20  These reforms are worthy and should be pursued as ends in themselves  But not confuse with why policies failed and what policy reforms needed for growth and development  Further confusion: Gov’ts deemed incapable of intervening effectively in markets and generally incompetent, and subject to rent- seeking are expected to undertake highly ambitious agenda of institutional reforms

21  The best as the enemy of the good– what is feasible?  History: countries undertook NOT comprehensive institutional reforms before embarking on sustained growth but piecemeal reforms focused on overcoming particular constraints  Sufficient to get growth and development going and then making further changes as they went along:“growth-enhancing governance”

22  Most startling variance from the conventional GG agenda: China (and Vietnam)  Also institutional innovations experimental and as and when required to overcome particular constraints  Concern with social legitimacy –- two- track system, not dismantling existing enterprises etc but creating new ones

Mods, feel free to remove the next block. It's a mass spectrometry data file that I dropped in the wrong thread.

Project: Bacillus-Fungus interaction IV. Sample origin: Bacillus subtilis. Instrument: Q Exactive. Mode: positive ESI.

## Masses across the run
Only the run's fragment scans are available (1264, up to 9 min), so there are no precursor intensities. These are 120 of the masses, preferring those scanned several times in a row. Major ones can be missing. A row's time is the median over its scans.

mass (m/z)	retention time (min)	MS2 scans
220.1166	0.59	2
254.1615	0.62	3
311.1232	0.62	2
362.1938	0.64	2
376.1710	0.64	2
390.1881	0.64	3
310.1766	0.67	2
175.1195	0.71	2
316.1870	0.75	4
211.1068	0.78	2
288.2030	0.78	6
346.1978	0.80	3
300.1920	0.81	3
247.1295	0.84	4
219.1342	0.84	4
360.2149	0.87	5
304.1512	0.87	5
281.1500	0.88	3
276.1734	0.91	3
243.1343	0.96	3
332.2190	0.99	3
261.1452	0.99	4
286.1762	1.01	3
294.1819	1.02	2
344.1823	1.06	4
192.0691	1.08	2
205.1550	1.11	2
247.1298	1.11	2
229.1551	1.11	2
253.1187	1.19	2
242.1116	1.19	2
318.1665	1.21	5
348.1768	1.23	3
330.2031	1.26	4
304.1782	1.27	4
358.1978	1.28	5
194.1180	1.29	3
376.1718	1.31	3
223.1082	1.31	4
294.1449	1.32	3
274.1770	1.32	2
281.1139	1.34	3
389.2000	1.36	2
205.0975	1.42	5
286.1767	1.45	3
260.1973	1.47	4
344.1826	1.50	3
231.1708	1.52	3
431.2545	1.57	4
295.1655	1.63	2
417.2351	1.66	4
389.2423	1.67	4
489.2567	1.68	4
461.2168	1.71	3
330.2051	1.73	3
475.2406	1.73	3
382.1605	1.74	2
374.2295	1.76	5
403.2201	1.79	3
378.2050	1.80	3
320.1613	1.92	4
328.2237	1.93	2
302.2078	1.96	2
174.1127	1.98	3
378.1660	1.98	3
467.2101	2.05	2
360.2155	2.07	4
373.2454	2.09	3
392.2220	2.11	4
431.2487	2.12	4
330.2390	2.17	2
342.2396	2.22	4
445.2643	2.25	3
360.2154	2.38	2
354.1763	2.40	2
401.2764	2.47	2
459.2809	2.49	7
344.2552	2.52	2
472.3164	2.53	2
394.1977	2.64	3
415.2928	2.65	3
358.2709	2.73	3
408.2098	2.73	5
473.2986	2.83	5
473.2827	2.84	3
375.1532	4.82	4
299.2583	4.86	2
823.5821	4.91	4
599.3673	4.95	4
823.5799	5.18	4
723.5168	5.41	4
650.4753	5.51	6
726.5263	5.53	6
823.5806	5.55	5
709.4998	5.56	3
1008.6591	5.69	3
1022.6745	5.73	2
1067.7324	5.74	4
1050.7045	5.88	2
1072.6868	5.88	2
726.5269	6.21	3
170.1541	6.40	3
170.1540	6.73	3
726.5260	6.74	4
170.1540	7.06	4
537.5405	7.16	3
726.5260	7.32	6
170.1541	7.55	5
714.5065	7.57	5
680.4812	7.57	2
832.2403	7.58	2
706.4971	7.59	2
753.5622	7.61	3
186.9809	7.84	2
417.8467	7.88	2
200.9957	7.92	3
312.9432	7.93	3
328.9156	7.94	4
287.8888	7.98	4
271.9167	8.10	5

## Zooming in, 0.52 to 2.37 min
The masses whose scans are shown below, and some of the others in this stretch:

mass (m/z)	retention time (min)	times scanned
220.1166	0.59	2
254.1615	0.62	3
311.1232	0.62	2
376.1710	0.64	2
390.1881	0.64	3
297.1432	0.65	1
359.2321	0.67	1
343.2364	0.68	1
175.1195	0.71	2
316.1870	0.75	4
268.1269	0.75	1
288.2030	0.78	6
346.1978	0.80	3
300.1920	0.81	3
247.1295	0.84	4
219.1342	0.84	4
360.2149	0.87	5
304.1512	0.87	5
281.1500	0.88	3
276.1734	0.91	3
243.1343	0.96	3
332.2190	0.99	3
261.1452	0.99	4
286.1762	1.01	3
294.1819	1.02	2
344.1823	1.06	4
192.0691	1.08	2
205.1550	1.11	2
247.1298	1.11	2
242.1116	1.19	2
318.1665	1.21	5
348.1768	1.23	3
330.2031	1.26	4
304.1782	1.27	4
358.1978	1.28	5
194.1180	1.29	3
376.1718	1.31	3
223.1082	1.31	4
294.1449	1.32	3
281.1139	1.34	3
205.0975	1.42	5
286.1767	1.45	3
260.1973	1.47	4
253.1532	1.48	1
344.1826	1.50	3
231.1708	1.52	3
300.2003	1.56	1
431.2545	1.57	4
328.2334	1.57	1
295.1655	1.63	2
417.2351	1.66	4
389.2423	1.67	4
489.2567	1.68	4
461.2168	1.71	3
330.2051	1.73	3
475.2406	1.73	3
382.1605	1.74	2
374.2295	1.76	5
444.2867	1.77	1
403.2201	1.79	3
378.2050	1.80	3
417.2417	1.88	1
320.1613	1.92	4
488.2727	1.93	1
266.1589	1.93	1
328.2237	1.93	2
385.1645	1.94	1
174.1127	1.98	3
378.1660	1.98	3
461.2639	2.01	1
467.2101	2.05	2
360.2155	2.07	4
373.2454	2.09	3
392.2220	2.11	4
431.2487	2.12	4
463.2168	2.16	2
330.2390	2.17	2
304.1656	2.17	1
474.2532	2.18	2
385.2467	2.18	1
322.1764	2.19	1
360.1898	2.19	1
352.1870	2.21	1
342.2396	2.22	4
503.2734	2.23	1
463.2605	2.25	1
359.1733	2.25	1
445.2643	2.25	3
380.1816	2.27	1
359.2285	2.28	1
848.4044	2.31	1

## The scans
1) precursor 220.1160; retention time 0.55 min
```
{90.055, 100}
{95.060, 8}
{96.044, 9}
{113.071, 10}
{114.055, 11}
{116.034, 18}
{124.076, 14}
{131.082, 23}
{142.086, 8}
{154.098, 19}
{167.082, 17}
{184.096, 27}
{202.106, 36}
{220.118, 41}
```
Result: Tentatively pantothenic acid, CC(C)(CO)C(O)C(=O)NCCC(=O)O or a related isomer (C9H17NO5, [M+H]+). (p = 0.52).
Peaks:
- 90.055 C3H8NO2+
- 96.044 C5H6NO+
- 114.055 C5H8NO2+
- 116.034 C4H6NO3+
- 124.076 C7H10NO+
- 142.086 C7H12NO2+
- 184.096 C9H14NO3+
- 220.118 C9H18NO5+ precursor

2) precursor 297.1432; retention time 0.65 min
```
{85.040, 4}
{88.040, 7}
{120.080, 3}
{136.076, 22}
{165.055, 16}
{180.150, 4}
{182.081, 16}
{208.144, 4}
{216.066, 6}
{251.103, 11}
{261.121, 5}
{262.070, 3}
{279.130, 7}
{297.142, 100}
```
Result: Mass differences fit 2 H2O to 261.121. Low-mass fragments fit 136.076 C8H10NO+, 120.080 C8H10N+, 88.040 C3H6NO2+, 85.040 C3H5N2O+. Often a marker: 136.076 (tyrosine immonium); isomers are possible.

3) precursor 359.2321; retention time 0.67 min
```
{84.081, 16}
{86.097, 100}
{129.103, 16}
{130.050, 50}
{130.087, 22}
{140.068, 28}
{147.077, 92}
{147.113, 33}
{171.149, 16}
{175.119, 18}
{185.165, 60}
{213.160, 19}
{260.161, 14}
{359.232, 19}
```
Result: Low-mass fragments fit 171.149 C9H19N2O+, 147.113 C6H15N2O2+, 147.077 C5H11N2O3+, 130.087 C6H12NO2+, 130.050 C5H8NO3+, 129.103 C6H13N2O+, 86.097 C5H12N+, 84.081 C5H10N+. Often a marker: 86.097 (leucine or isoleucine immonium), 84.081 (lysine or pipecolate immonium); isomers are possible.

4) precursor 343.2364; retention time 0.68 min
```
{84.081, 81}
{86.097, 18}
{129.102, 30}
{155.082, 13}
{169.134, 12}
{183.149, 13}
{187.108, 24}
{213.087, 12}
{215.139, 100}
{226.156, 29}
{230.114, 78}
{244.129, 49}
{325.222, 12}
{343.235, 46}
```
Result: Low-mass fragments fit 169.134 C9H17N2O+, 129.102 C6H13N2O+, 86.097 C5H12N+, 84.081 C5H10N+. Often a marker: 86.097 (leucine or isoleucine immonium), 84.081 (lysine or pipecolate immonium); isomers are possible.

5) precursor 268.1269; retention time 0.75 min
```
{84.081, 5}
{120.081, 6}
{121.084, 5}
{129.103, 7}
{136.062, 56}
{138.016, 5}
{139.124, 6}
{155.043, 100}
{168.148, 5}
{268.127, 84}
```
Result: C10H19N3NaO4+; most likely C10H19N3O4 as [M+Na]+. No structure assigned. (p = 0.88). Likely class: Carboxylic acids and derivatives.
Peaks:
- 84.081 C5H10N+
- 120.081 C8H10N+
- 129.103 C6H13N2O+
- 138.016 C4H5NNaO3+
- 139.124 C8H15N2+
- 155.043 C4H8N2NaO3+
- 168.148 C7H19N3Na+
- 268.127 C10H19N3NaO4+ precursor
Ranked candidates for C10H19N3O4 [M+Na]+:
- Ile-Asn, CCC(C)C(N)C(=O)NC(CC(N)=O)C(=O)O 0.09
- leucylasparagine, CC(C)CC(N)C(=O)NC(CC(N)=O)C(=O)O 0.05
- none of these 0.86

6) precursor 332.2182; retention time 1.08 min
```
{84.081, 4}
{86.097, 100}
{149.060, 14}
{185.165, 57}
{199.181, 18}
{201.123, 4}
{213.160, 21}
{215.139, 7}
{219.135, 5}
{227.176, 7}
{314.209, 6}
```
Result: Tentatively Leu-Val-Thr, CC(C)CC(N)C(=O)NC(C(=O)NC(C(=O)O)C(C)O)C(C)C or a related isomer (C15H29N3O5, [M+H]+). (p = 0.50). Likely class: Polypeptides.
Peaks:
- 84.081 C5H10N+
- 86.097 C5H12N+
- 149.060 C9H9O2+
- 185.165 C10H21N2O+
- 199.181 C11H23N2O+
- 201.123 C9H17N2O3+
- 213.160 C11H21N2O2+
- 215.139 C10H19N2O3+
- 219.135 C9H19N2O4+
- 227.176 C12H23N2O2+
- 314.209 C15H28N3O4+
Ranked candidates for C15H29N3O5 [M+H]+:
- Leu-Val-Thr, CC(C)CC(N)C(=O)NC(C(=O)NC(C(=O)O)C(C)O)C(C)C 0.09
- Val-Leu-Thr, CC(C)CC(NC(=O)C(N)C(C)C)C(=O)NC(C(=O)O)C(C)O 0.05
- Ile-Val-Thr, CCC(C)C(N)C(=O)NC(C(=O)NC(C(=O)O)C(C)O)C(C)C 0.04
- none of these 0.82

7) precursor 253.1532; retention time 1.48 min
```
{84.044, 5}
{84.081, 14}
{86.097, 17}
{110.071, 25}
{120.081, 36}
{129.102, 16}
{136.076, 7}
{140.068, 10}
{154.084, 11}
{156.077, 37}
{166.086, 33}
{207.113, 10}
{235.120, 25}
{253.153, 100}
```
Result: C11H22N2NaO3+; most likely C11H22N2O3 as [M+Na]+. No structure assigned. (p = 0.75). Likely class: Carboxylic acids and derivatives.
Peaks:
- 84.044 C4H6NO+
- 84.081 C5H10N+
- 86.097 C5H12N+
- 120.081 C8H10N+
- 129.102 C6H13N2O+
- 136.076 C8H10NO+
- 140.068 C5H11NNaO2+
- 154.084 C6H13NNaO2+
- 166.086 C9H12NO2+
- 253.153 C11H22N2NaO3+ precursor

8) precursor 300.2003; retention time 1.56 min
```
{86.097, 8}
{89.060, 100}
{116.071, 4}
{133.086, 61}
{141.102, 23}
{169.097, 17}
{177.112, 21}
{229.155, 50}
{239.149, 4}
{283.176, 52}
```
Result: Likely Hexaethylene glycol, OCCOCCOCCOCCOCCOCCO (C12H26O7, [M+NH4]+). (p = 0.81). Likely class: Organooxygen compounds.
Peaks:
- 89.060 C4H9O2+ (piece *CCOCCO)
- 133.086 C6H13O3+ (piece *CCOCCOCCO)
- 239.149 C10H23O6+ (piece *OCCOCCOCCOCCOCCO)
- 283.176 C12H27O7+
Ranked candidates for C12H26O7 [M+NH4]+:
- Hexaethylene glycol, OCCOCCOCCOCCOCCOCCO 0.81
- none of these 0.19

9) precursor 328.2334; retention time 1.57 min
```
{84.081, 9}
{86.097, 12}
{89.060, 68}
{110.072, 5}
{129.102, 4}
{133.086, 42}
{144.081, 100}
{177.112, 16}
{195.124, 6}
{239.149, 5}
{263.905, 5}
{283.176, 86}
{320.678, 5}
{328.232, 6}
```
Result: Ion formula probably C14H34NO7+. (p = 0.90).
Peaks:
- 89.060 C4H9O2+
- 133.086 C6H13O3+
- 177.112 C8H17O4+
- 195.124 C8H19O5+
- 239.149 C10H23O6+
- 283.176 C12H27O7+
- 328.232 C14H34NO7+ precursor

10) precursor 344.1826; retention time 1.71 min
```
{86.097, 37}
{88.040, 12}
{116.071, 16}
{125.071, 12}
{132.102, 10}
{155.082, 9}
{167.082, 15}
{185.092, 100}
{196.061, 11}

23  Acemoglu, Johnson and Robinson (AJR) paper immense attention  “Solved” endogeneity problem by use of instrumental variable which independent/exogenous. Settler mortality.  We know that settler colonies, faster growth and more developed. Also have better institutions. Also that they were not particularly advantaged in terms of resource endowments (though debatable)

24  They then jump to the conclusion that faster growth in settler colonies was because of better institutions, especially property rights and rule of law  This does not follow from their econometrics.  Actual history: rule of law and security of property rights in settler colonies the opposite of what AJR claim– first destroyed existing property rights and even lives (Native Americans, Aborigines, Zulus)

25  Superior economic performance of settler colonies compared with other colonies consistent with other explanations e.g. human K, access to tech., disease burden  Institutions rule. But which ones? In what form? When? Context- specificity